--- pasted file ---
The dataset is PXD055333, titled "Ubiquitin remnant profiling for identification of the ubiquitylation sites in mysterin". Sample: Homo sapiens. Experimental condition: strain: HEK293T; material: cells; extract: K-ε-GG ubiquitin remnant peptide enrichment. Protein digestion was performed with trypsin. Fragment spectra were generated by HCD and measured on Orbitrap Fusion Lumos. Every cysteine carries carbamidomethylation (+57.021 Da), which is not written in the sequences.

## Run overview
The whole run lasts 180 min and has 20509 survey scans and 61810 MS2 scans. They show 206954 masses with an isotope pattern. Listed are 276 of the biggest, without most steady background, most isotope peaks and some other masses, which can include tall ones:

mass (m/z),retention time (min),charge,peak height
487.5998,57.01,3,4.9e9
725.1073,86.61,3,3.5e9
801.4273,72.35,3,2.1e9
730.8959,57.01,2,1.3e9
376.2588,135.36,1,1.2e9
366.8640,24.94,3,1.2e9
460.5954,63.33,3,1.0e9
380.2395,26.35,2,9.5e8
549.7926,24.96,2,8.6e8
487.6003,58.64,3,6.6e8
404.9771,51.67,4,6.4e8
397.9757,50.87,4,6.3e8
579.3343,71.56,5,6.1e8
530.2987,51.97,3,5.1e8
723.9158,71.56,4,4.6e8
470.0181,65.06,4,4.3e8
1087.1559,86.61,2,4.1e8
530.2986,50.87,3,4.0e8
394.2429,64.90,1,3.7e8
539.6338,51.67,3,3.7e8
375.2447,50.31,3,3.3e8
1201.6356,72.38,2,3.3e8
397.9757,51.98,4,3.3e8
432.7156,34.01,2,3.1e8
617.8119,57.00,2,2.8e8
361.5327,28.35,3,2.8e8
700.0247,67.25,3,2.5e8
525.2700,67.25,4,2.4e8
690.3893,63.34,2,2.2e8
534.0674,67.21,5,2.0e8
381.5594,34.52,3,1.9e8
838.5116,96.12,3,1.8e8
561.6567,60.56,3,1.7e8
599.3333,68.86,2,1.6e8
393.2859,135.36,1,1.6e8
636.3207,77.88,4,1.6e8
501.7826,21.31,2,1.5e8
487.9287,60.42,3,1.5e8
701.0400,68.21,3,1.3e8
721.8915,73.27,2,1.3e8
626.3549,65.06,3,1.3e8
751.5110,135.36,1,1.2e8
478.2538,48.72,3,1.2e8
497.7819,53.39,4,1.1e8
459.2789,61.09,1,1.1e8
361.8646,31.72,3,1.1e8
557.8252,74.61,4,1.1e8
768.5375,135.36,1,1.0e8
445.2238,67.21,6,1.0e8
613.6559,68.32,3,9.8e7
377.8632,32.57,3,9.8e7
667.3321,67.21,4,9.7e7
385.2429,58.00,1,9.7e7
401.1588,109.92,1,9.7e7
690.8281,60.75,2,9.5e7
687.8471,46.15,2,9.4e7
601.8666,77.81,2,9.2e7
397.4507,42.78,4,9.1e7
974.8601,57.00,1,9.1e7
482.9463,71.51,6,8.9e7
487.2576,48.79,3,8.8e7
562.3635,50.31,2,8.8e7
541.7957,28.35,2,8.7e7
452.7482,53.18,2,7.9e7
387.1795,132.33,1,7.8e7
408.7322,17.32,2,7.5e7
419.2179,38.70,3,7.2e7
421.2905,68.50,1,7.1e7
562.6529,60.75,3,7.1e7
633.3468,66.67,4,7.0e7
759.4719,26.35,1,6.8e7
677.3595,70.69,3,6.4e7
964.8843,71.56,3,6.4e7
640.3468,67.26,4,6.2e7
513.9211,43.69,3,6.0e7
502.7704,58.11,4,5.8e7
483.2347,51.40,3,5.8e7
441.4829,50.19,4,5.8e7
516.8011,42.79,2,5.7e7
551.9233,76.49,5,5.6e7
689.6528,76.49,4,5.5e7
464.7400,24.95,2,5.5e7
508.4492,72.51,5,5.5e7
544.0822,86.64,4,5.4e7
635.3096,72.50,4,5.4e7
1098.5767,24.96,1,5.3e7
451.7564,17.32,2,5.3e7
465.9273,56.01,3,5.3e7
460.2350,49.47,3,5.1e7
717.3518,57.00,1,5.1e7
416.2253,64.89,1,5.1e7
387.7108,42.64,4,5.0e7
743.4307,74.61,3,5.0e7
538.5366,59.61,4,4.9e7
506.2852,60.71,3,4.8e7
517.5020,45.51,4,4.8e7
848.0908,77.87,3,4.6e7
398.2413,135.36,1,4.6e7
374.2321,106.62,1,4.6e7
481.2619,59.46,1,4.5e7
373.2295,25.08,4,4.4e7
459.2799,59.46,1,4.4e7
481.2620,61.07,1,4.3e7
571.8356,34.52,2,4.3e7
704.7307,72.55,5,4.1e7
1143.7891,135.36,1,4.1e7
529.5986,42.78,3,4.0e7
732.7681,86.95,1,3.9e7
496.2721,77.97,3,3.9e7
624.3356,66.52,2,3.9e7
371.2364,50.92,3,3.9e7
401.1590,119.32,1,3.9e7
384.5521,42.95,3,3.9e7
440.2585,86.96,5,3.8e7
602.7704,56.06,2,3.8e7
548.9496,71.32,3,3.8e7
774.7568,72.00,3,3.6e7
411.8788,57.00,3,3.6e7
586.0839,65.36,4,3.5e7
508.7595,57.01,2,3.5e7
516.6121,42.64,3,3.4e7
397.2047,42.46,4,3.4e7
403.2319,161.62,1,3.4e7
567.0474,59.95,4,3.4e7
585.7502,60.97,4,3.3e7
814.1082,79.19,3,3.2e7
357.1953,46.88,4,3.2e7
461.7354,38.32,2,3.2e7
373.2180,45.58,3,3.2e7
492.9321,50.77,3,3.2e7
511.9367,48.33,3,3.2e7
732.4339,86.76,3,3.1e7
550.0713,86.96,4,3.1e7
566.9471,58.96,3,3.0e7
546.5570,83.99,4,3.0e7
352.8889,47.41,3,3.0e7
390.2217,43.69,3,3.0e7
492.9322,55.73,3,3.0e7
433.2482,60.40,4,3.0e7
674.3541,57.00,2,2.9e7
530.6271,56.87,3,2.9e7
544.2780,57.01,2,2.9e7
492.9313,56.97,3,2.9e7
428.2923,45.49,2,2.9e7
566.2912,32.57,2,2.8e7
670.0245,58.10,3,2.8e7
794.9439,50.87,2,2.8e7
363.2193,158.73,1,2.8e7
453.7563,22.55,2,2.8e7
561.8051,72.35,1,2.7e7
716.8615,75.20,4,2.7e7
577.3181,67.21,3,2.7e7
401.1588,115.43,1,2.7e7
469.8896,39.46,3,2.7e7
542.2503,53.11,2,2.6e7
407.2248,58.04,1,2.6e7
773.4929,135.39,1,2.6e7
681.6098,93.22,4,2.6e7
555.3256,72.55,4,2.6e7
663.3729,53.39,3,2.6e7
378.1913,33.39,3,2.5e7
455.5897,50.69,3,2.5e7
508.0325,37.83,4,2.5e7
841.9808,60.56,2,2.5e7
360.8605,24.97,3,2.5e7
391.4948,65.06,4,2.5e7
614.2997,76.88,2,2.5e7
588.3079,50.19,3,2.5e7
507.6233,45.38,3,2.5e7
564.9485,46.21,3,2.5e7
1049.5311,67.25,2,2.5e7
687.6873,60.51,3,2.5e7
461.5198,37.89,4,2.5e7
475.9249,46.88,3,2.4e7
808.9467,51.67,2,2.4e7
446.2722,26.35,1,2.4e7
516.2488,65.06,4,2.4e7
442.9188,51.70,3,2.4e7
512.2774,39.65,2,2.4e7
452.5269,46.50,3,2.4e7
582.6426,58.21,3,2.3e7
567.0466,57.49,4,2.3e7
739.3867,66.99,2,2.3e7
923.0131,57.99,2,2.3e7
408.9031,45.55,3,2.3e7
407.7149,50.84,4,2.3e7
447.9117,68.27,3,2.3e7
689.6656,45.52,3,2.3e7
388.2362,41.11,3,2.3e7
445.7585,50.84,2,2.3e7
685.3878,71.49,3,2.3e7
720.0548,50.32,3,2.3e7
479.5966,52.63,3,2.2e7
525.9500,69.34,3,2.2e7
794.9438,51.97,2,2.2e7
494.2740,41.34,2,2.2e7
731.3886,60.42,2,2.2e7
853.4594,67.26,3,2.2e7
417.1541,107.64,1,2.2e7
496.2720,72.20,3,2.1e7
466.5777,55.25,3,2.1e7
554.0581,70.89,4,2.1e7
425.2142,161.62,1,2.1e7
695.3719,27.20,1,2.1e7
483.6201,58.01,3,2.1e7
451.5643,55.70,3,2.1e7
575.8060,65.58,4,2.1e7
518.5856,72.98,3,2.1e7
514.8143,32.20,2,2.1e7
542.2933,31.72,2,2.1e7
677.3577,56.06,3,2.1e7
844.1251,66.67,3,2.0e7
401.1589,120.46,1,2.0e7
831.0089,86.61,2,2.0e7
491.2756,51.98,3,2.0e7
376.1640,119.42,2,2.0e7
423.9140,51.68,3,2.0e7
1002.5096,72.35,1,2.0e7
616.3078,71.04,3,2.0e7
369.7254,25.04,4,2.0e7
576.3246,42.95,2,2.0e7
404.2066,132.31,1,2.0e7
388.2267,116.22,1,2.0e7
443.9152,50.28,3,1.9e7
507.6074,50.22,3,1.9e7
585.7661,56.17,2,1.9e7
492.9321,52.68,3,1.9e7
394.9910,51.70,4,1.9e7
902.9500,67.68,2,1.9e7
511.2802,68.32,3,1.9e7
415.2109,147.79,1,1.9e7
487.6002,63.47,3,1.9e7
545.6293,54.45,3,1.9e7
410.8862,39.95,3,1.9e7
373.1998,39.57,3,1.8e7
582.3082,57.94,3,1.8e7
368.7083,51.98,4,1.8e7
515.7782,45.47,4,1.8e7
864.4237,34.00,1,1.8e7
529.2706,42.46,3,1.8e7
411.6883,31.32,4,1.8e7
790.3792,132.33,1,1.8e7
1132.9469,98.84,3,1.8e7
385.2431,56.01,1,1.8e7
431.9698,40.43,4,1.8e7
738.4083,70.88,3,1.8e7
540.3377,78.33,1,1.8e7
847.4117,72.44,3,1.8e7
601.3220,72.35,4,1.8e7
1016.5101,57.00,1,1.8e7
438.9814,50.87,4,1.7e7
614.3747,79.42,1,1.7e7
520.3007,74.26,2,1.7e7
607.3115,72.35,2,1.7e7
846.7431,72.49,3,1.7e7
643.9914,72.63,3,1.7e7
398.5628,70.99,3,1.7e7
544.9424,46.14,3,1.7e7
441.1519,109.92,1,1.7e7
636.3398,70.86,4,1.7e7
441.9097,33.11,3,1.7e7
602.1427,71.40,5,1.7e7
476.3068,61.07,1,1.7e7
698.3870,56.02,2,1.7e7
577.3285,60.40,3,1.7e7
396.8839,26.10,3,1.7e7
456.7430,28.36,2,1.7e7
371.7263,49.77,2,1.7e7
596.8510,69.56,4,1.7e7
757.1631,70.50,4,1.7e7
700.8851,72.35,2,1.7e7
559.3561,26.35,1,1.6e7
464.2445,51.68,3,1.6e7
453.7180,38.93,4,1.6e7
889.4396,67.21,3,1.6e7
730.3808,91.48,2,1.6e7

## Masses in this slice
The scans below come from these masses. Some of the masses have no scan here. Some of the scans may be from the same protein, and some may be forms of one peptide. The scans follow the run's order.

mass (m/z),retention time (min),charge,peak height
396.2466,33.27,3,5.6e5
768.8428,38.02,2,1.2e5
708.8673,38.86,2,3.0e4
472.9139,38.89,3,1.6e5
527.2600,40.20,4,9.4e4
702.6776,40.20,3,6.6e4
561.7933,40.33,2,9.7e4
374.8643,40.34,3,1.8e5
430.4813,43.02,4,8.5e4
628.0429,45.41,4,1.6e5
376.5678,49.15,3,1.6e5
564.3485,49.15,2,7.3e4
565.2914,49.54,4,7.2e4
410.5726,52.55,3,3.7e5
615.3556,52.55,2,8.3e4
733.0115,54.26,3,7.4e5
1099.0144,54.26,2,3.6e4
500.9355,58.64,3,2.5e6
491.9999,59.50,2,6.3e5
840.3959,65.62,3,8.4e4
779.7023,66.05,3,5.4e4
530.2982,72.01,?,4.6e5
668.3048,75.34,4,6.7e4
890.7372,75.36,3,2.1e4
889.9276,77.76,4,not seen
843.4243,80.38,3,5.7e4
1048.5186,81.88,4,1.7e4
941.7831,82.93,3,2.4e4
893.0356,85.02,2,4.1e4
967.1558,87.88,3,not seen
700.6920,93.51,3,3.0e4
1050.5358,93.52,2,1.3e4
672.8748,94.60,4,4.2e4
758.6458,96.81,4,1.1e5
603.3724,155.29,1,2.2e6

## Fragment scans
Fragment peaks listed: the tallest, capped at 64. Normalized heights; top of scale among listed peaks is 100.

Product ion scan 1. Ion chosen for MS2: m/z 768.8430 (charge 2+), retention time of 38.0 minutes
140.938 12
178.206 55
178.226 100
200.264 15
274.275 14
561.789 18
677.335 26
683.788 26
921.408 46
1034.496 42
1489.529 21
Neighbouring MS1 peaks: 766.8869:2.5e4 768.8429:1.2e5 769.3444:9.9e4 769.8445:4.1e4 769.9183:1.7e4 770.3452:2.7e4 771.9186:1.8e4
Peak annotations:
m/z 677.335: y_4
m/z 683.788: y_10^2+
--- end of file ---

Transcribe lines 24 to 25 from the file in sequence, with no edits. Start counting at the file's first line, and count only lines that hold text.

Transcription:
539.6338,51.67,3,3.7e8
375.2447,50.31,3,3.3e8